31P NMR.

Transients (n = 240) were accumulated with a 75° flip angle, a repetition time of 1 s, a spectral width of 5,882 Hz, a data size of 4K, zero filling to 8K, and exponential weighting resulting in a 10-Hz line broadening (≈4 min of signal accumulation). Chemical shifts were referenced to the phosphocreatine (PCr) resonance at −2.52 ppm. Relative peak areas were obtained by integration. These areas were scaled according to saturation factors of the respective phosphorus compounds determined from fully relaxed 31P NMR spectra in control experiments for each strain.

After equilibration of the hearts within the magnet, NMR spectra were continuously recorded. For absolute quantification, baseline spectra of each experiment were related to the respective HPLC and SDS/PAGE data for ATP and Mb (14), respectively (assuming 100% NMR visibility of the particular compounds). Peak areas were converted to concentrations as described before (21). PCr and metMb concentrations were determined from the PCr/ATP and MbO2/metMb ratios, respectively, measured by NMR spectroscopy. Cytosolic free ADP concentration was determined from the creatine kinase equilibrium as described before (21). Because 1H NMR spectra during NO infusion were acquired in 15 min, a maximum of five different NO concentrations were applied within one experiment to avoid exceeding 2 h of total protocol time.

Materials.

All compounds used in this study were either analytical grade or of the highest purity available. Bk, ETU, l-NMMA, and Mb were obtained from Sigma. All other reagents were obtained from Merck.

Statistical Analysis.

All results are expressed as means ± SD. For multiple comparisons, ANOVA was applied, followed by the Bonferroni correction. A P value of <0.05 was considered significant.

Results

Functional and Metabolic Effects of Authentic NO Solutions.

Fig. Fig.11 shows a representative experiment on the effects of intracoronary infusion of NO on the Mb and high-energy phosphate levels as measured with 1H and 31P NMR spectroscopy. In WT hearts, the MbO2 signal at −2.7 ppm (26) remained unchanged up to [NO] = 1 μM. At [NO] ≥ 2.5 μM, spectra showed a decrease of the MbO2 signal and concomitantly a new signal at −3.8 ppm became detectable. This signal could be unequivocally assigned to metMb by both control measurements of commercially available Mb and comparison with literature data (24, 27). At [NO] = 5 μM, approximately 50% of the MbO2 was converted to metMb, reaching nearly 100% conversion at 25 μM NO (Fig. (Fig.22 Top). This reaction was reversible after cessation of the NO infusion (Fig. (Fig.1),1), reflecting the rapid regeneration of MbO2 by metMb reductase activity in the WT (28, 29). It is noteworthy that the conversion of MbO2 to metMb is already detectable at NO concentrations at which 31P NMR spectra did not yet show any adverse effect on cardiac energy status (Fig. (Fig.1,1, third trace from top).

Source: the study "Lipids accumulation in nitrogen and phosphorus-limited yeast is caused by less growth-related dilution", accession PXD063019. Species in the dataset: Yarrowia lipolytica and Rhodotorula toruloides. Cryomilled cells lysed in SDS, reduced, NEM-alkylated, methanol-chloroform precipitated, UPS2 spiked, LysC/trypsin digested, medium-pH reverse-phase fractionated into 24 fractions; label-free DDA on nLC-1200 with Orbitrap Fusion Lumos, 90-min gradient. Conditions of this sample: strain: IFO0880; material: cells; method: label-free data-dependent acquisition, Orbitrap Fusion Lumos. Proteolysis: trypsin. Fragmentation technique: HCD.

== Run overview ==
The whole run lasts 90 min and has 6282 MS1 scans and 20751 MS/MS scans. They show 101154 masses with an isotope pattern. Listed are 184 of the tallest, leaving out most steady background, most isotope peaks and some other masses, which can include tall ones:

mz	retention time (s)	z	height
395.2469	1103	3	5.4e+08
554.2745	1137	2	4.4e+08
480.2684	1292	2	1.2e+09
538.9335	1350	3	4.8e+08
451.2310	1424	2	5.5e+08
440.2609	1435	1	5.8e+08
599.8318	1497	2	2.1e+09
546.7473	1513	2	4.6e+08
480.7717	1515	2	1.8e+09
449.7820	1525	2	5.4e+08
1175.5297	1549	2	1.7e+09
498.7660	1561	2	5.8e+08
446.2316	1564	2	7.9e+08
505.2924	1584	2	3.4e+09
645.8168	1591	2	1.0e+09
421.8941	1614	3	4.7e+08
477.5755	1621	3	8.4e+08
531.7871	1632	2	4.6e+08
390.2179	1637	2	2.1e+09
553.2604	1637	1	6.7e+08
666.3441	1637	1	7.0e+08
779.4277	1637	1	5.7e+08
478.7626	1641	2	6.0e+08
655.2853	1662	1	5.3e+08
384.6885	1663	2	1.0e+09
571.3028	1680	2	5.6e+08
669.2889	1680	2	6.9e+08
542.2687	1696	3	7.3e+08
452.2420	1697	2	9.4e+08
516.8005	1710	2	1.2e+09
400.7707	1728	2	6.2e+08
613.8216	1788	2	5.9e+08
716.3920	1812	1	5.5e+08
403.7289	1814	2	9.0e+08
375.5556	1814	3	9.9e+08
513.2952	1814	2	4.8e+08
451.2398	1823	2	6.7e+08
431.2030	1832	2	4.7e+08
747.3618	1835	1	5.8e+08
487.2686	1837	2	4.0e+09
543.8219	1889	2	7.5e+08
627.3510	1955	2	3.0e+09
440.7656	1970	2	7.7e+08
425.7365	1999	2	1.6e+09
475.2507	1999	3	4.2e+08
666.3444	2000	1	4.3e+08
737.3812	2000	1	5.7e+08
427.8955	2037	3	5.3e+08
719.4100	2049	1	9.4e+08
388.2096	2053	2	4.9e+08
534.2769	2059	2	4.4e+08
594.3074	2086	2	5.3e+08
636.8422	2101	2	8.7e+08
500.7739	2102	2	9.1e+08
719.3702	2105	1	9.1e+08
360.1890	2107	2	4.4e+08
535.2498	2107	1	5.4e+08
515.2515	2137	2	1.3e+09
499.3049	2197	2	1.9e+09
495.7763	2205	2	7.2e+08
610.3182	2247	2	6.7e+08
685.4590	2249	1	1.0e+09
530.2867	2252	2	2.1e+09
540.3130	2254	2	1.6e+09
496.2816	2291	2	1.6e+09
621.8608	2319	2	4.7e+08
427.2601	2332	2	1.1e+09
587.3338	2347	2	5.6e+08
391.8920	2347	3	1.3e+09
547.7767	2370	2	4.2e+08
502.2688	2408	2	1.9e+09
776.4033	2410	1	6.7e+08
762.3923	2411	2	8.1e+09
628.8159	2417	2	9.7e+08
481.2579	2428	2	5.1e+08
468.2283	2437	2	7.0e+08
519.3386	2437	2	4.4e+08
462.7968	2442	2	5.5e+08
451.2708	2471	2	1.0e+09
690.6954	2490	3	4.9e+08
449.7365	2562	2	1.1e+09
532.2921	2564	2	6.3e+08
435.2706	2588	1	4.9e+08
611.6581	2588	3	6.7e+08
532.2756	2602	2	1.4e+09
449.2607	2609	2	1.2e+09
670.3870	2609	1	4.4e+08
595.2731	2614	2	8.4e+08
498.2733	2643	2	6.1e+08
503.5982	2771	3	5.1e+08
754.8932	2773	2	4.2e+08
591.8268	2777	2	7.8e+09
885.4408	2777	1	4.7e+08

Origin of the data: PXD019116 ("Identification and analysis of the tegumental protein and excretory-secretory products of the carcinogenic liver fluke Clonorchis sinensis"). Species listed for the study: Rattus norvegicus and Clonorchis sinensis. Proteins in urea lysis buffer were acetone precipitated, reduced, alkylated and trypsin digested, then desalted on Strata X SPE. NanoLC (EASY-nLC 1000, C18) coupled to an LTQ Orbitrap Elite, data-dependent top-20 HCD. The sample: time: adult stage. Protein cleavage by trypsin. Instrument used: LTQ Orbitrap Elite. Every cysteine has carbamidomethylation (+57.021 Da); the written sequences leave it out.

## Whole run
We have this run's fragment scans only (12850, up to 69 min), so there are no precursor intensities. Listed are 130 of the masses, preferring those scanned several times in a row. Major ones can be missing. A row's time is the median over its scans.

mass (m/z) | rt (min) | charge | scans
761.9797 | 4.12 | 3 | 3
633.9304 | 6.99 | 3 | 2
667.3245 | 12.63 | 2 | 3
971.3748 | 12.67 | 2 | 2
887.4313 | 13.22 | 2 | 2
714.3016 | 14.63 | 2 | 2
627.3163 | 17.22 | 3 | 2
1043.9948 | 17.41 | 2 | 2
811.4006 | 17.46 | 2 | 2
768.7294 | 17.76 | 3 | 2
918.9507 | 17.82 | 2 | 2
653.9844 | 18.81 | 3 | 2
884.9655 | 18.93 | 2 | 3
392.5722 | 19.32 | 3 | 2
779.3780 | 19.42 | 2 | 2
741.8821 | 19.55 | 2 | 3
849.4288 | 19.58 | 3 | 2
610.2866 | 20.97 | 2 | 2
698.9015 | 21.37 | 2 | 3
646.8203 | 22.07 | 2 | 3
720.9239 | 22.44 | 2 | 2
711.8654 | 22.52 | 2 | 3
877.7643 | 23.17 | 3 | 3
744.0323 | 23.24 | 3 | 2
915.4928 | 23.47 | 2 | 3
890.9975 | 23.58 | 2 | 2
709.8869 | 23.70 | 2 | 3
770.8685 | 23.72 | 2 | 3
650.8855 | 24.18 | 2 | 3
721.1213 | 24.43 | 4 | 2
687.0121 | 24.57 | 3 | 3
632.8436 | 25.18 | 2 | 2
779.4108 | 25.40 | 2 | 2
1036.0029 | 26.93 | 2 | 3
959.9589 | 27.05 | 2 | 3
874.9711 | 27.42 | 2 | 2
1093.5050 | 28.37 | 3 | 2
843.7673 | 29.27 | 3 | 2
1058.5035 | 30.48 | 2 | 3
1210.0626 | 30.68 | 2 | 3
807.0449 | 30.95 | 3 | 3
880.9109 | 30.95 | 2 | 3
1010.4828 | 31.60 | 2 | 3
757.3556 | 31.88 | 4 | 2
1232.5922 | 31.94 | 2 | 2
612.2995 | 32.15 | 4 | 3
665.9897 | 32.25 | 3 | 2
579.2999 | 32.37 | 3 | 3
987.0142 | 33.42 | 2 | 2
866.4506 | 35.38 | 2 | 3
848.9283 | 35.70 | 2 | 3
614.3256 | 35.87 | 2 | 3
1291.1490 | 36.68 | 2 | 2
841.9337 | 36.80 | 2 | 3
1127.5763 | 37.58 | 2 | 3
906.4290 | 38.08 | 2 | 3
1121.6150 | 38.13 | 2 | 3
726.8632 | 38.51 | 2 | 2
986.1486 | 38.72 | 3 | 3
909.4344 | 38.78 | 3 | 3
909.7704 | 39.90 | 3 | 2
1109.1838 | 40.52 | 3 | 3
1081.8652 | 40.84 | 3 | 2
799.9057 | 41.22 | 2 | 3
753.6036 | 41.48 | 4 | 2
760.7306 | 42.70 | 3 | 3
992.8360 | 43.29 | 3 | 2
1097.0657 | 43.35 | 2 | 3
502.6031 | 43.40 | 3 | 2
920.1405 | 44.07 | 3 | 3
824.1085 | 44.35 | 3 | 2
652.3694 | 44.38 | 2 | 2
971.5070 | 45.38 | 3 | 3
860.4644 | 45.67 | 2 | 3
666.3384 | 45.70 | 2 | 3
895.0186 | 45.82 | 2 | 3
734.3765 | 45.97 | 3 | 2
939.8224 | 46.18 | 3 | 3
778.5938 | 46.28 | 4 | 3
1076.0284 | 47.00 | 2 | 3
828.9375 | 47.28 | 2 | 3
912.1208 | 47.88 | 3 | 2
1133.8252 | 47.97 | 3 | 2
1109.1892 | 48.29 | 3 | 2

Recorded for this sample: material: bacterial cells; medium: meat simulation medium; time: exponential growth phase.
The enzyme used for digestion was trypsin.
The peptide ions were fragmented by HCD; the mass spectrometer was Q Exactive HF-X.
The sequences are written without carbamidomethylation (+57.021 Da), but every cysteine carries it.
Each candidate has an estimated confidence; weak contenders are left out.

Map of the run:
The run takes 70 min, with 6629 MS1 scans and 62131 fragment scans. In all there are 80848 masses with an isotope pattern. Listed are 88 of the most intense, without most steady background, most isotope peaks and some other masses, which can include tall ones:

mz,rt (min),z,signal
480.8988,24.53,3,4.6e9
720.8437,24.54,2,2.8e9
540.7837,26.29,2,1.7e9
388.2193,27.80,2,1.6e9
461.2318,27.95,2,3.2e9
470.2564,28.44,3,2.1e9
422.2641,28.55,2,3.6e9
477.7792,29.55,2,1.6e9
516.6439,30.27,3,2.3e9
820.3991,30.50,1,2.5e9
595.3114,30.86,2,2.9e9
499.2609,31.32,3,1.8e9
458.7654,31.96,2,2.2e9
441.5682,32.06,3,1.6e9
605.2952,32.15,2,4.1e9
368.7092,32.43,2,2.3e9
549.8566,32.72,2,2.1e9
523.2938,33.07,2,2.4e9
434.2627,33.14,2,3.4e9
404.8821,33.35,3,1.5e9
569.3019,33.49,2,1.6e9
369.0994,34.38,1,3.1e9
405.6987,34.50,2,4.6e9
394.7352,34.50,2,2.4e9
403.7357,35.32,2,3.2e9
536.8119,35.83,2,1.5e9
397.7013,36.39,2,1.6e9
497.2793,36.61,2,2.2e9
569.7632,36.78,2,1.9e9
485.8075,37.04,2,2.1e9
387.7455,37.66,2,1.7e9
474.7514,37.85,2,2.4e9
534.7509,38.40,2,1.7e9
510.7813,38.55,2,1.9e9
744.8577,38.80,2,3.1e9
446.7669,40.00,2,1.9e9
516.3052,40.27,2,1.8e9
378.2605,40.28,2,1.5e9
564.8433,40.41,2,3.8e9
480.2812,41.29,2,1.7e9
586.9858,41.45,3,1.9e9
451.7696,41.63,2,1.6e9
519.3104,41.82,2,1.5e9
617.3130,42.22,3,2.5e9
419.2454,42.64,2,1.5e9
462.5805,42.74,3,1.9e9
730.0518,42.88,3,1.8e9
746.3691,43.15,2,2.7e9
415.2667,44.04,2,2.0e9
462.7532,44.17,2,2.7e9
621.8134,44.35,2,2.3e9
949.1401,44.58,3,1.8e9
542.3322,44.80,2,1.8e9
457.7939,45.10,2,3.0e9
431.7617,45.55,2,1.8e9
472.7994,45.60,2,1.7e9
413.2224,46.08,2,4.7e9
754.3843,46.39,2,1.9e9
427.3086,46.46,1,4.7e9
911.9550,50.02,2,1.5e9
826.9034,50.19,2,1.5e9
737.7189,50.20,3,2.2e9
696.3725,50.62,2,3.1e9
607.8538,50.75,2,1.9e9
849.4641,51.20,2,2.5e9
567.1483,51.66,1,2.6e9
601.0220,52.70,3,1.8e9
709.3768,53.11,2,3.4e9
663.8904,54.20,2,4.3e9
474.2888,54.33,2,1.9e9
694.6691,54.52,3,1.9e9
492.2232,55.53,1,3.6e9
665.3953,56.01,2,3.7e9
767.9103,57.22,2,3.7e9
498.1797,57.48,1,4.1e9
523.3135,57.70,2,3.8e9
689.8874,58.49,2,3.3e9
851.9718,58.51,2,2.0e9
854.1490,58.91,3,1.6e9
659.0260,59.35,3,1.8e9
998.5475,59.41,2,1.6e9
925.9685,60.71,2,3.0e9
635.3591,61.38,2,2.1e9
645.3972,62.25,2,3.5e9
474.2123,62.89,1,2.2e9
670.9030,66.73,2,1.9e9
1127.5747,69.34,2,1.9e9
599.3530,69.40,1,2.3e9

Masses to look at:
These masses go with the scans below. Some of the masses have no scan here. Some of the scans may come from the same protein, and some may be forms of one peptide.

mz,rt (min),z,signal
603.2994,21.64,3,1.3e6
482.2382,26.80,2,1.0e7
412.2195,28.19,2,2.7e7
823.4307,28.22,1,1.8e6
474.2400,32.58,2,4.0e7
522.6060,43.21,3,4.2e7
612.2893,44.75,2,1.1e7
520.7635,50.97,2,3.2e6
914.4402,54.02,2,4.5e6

Figure 2
Analysis of cardiac Mb (Top), function (Middle), and energetics (Bottom) of isolated perfused hearts with increasing NO concentration. Symbols show means ± SD for n = 8 hearts; * = P < 0.05; ** = P < 0.01; For abbreviations ...

The dose-dependent effects of NO on Mb, cardiac contractile force, and energetic parameters in WT and Mb-deficient hearts are summarized in Fig. Fig.2.2. As can be seen, cardiac contractility progressively decreased at [NO] > 100 nM, resulting in a 50% reduction of LVDP at the maximal [NO] applied. In the NO dose range of 1–5 μM, a significantly greater decrease in LVDP was observed in myo−/− as compared with WT hearts, with most pronounced differences at 5 μM NO (62.4 ± 6.4 vs. 74.0 ± 3.9% of control, n = 8 each, P < 0.01; Fig. Fig.22 Middle). Cardiodepression was accompanied by a severe deterioration of energy status, which was indicated by a reduction of the myocardial PCr content by more than 50% of the respective control level at [NO] = 25 μM (Fig. (Fig.1,1, bottom). At [NO] = 5 μM, impairment of energy homeostasis again was greater in the myo−/− group, as reflected by significantly increased myocardial ADP in myo−/− compared with WT hearts (42.3 ± 9.5 vs. 30.5 ± 8.4 μM, n = 8 each, P < 0.05; Fig. Fig.1,1, bottom; calculated from 31P NMR data). It should be noted that the differences in contractility and energetics between WT and myo−/− hearts became significant only in the NO concentration range that caused the formation of metMb (shaded area in Fig. Fig.2).2). When [NO] > 10 μM was applied, the differences with regard to LVDP and energetic parameters were blurred.

At [NO] lower than 1 μM we observed a significant enhancement of NO-induced vasodilatation corresponding to a left shift of the NO dose–response curve in myo−/− compared with WT hearts (data not shown). In this concentration range cardiac function and energy status were not substantially affected in both groups. Control experiments with the NO-independent vasodilator adenosine (5–500 nM) revealed no differences between WT and myo−/− hearts (n = 8 each, data not shown) for all parameters measured; even at maximal vasodilatation no changes in energy status or MbO2 concentration were observed.

Role of Endogenous NO Synthesis.

To assess whether endogenously synthesized NO contributes differently to the setting of basal vascular tone in WT and myo−/− hearts, experiments with the NO synthase inhibitors l-NMMA and ETU were undertaken. As shown in Fig. Fig.3,3, there was no difference in coronary perfusion pressure under basal conditions; however, both inhibitors induced a significantly stronger vasoconstriction in the myo−/− as compared with the WT group, resulting in an increase of perfusion pressure from 100 mmHg to approximately 150 and 125 mmHg (n = 6 each, P < 0.01), respectively. Cardiac function and energy status remained unchanged in both groups and no effect on MbO2 concentration could be detected in WT hearts (data not shown).

Figure 3